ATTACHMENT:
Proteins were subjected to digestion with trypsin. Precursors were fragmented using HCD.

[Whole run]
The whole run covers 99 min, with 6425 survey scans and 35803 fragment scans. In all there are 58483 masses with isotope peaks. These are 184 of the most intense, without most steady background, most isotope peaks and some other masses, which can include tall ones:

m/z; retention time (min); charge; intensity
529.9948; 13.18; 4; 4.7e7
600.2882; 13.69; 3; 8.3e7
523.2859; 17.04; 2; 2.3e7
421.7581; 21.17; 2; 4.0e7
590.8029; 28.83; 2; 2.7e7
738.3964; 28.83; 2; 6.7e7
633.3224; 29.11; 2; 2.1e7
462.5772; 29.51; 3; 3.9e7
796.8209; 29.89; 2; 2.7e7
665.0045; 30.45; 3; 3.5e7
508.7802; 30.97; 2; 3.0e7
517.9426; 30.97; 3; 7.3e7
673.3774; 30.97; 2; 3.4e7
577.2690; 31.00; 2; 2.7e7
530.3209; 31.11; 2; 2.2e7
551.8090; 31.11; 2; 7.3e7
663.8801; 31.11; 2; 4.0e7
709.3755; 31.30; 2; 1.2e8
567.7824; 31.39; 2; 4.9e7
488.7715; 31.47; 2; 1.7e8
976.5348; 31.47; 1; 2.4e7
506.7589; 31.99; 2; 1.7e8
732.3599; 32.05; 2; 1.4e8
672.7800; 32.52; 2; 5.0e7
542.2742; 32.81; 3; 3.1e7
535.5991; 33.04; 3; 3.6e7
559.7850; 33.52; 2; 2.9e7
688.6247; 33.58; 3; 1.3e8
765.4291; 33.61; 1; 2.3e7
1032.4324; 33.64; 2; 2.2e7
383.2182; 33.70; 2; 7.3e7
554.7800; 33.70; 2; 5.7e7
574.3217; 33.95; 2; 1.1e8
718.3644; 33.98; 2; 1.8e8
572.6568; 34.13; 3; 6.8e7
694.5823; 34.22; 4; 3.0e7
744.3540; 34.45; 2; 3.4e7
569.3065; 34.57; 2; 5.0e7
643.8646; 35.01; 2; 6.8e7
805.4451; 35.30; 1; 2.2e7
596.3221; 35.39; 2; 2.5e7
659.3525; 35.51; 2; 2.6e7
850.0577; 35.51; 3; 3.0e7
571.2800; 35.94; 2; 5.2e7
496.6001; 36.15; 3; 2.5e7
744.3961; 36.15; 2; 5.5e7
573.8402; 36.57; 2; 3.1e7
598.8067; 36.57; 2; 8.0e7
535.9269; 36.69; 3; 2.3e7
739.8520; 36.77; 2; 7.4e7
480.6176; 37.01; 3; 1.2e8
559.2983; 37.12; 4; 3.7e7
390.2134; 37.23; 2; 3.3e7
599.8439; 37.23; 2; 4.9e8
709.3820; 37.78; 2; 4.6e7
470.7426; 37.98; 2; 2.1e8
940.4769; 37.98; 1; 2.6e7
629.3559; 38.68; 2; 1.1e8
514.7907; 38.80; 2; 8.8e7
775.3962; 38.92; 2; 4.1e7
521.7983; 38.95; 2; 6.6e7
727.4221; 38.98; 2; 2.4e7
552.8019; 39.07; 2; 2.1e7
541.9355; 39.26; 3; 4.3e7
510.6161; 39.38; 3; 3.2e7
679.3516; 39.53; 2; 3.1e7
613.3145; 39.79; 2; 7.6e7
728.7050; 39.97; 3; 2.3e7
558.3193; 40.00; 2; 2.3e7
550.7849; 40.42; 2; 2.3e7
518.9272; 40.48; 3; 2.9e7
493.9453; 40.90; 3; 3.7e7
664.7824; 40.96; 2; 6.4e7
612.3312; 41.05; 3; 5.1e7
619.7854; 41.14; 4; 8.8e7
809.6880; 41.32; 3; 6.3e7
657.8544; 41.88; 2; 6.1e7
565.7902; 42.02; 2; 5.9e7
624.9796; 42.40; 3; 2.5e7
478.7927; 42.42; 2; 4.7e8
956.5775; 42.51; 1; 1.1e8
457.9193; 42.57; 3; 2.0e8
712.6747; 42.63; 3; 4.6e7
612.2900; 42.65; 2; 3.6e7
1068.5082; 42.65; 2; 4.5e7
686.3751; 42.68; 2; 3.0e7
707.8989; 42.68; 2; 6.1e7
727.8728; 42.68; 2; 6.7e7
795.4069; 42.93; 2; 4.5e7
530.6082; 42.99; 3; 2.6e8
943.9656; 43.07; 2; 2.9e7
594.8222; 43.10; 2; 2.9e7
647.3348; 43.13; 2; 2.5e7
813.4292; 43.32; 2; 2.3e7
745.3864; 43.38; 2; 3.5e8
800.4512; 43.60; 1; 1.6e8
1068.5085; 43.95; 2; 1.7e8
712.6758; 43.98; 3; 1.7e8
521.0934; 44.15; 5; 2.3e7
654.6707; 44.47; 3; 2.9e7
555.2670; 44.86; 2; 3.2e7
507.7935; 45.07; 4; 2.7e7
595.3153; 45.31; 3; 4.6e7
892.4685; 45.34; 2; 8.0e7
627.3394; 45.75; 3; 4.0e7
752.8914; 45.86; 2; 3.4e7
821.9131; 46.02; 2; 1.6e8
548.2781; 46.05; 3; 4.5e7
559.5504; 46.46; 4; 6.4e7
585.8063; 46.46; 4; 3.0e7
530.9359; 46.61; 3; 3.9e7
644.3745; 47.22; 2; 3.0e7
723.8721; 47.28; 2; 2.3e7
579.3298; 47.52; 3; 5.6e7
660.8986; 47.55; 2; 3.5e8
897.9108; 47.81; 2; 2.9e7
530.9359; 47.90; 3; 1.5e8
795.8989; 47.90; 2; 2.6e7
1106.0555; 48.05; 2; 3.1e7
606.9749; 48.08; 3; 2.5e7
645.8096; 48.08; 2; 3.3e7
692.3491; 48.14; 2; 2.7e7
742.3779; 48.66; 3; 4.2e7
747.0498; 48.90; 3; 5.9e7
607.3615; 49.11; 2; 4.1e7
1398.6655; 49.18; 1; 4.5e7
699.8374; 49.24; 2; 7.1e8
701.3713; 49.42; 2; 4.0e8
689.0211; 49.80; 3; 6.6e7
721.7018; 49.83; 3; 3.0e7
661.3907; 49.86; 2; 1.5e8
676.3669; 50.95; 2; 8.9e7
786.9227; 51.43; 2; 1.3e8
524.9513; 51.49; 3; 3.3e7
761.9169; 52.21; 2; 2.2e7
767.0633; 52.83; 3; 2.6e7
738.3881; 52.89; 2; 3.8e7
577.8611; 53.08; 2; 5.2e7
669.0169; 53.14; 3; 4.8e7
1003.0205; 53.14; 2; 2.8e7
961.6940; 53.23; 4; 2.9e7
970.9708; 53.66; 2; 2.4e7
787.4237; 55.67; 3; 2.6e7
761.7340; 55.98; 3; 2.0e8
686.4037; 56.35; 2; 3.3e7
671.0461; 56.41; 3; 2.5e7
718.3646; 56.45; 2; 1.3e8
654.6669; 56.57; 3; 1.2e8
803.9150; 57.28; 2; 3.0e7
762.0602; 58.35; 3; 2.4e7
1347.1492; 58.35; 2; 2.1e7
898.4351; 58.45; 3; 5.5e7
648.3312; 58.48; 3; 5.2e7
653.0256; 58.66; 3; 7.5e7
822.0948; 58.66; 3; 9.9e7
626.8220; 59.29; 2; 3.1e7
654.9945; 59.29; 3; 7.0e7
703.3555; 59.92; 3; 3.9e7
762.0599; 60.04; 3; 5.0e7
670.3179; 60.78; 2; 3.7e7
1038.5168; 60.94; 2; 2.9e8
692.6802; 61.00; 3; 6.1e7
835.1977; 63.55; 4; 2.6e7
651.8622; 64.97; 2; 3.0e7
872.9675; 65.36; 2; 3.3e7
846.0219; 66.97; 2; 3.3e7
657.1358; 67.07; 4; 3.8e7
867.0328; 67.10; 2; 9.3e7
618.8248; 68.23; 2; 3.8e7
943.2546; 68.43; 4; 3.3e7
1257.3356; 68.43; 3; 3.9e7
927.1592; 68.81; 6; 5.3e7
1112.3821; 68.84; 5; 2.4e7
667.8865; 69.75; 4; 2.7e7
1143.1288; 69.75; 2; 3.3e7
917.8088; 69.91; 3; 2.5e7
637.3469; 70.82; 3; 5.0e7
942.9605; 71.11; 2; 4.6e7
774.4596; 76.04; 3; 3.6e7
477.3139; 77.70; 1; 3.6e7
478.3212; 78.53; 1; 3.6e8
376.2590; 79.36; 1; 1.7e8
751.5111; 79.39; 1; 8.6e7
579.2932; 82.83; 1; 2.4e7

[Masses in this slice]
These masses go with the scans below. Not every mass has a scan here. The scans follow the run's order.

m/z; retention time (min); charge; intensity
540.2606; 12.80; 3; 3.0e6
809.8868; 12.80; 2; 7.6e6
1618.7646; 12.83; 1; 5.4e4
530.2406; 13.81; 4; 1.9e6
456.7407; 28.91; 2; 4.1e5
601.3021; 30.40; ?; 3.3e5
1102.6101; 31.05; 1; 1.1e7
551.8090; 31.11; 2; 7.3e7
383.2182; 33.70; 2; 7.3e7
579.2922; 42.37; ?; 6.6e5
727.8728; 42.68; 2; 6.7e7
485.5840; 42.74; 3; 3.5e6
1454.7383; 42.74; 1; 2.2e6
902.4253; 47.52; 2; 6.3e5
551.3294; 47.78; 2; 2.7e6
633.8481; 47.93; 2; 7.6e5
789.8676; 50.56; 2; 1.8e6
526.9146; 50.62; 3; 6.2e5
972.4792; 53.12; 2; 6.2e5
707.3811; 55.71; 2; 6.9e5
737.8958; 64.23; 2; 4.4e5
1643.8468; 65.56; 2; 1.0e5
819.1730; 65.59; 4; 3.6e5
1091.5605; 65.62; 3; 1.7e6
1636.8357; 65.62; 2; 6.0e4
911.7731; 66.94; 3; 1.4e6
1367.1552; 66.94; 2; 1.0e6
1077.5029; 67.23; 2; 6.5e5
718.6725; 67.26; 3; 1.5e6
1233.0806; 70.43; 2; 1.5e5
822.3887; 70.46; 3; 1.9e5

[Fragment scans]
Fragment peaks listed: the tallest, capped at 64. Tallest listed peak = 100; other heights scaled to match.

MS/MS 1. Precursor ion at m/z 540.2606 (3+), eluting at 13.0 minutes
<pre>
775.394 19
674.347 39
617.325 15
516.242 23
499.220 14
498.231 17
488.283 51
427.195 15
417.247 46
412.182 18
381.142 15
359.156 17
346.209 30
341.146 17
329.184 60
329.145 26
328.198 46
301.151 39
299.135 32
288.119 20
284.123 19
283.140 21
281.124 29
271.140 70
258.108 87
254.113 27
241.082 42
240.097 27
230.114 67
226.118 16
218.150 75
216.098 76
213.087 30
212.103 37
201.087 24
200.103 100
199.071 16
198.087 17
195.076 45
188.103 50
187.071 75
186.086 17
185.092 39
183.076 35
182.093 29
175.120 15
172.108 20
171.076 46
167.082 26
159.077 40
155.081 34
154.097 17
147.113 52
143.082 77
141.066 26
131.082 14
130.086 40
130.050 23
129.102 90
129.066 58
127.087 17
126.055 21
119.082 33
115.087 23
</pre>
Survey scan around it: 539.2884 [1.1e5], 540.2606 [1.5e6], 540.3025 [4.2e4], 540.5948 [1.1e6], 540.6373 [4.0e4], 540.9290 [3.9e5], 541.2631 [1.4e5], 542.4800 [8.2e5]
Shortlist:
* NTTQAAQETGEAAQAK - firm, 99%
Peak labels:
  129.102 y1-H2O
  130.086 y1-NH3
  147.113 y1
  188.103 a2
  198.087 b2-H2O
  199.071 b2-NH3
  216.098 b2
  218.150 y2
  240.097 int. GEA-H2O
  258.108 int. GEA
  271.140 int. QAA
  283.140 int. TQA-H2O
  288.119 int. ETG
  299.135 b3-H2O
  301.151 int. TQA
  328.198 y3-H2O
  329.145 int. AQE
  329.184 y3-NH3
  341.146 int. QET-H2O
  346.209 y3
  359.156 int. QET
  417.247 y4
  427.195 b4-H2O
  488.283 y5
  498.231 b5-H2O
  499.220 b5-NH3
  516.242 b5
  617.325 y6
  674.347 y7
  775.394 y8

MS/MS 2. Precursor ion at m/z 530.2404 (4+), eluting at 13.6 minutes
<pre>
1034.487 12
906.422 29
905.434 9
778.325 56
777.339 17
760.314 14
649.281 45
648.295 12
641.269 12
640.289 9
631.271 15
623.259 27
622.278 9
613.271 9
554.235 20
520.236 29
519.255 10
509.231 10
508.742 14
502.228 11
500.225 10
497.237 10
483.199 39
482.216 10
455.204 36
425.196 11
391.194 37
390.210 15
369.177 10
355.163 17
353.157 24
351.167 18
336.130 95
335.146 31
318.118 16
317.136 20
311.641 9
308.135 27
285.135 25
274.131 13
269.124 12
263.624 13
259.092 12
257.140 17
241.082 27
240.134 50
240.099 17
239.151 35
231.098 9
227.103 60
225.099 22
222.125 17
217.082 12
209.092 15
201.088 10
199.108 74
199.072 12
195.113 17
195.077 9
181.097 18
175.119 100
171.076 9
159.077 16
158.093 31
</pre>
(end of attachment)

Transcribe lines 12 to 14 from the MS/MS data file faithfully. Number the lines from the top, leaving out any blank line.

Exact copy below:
462.5772; 29.51; 3; 3.9e7
796.8209; 29.89; 2; 2.7e7
665.0045; 30.45; 3; 3.5e7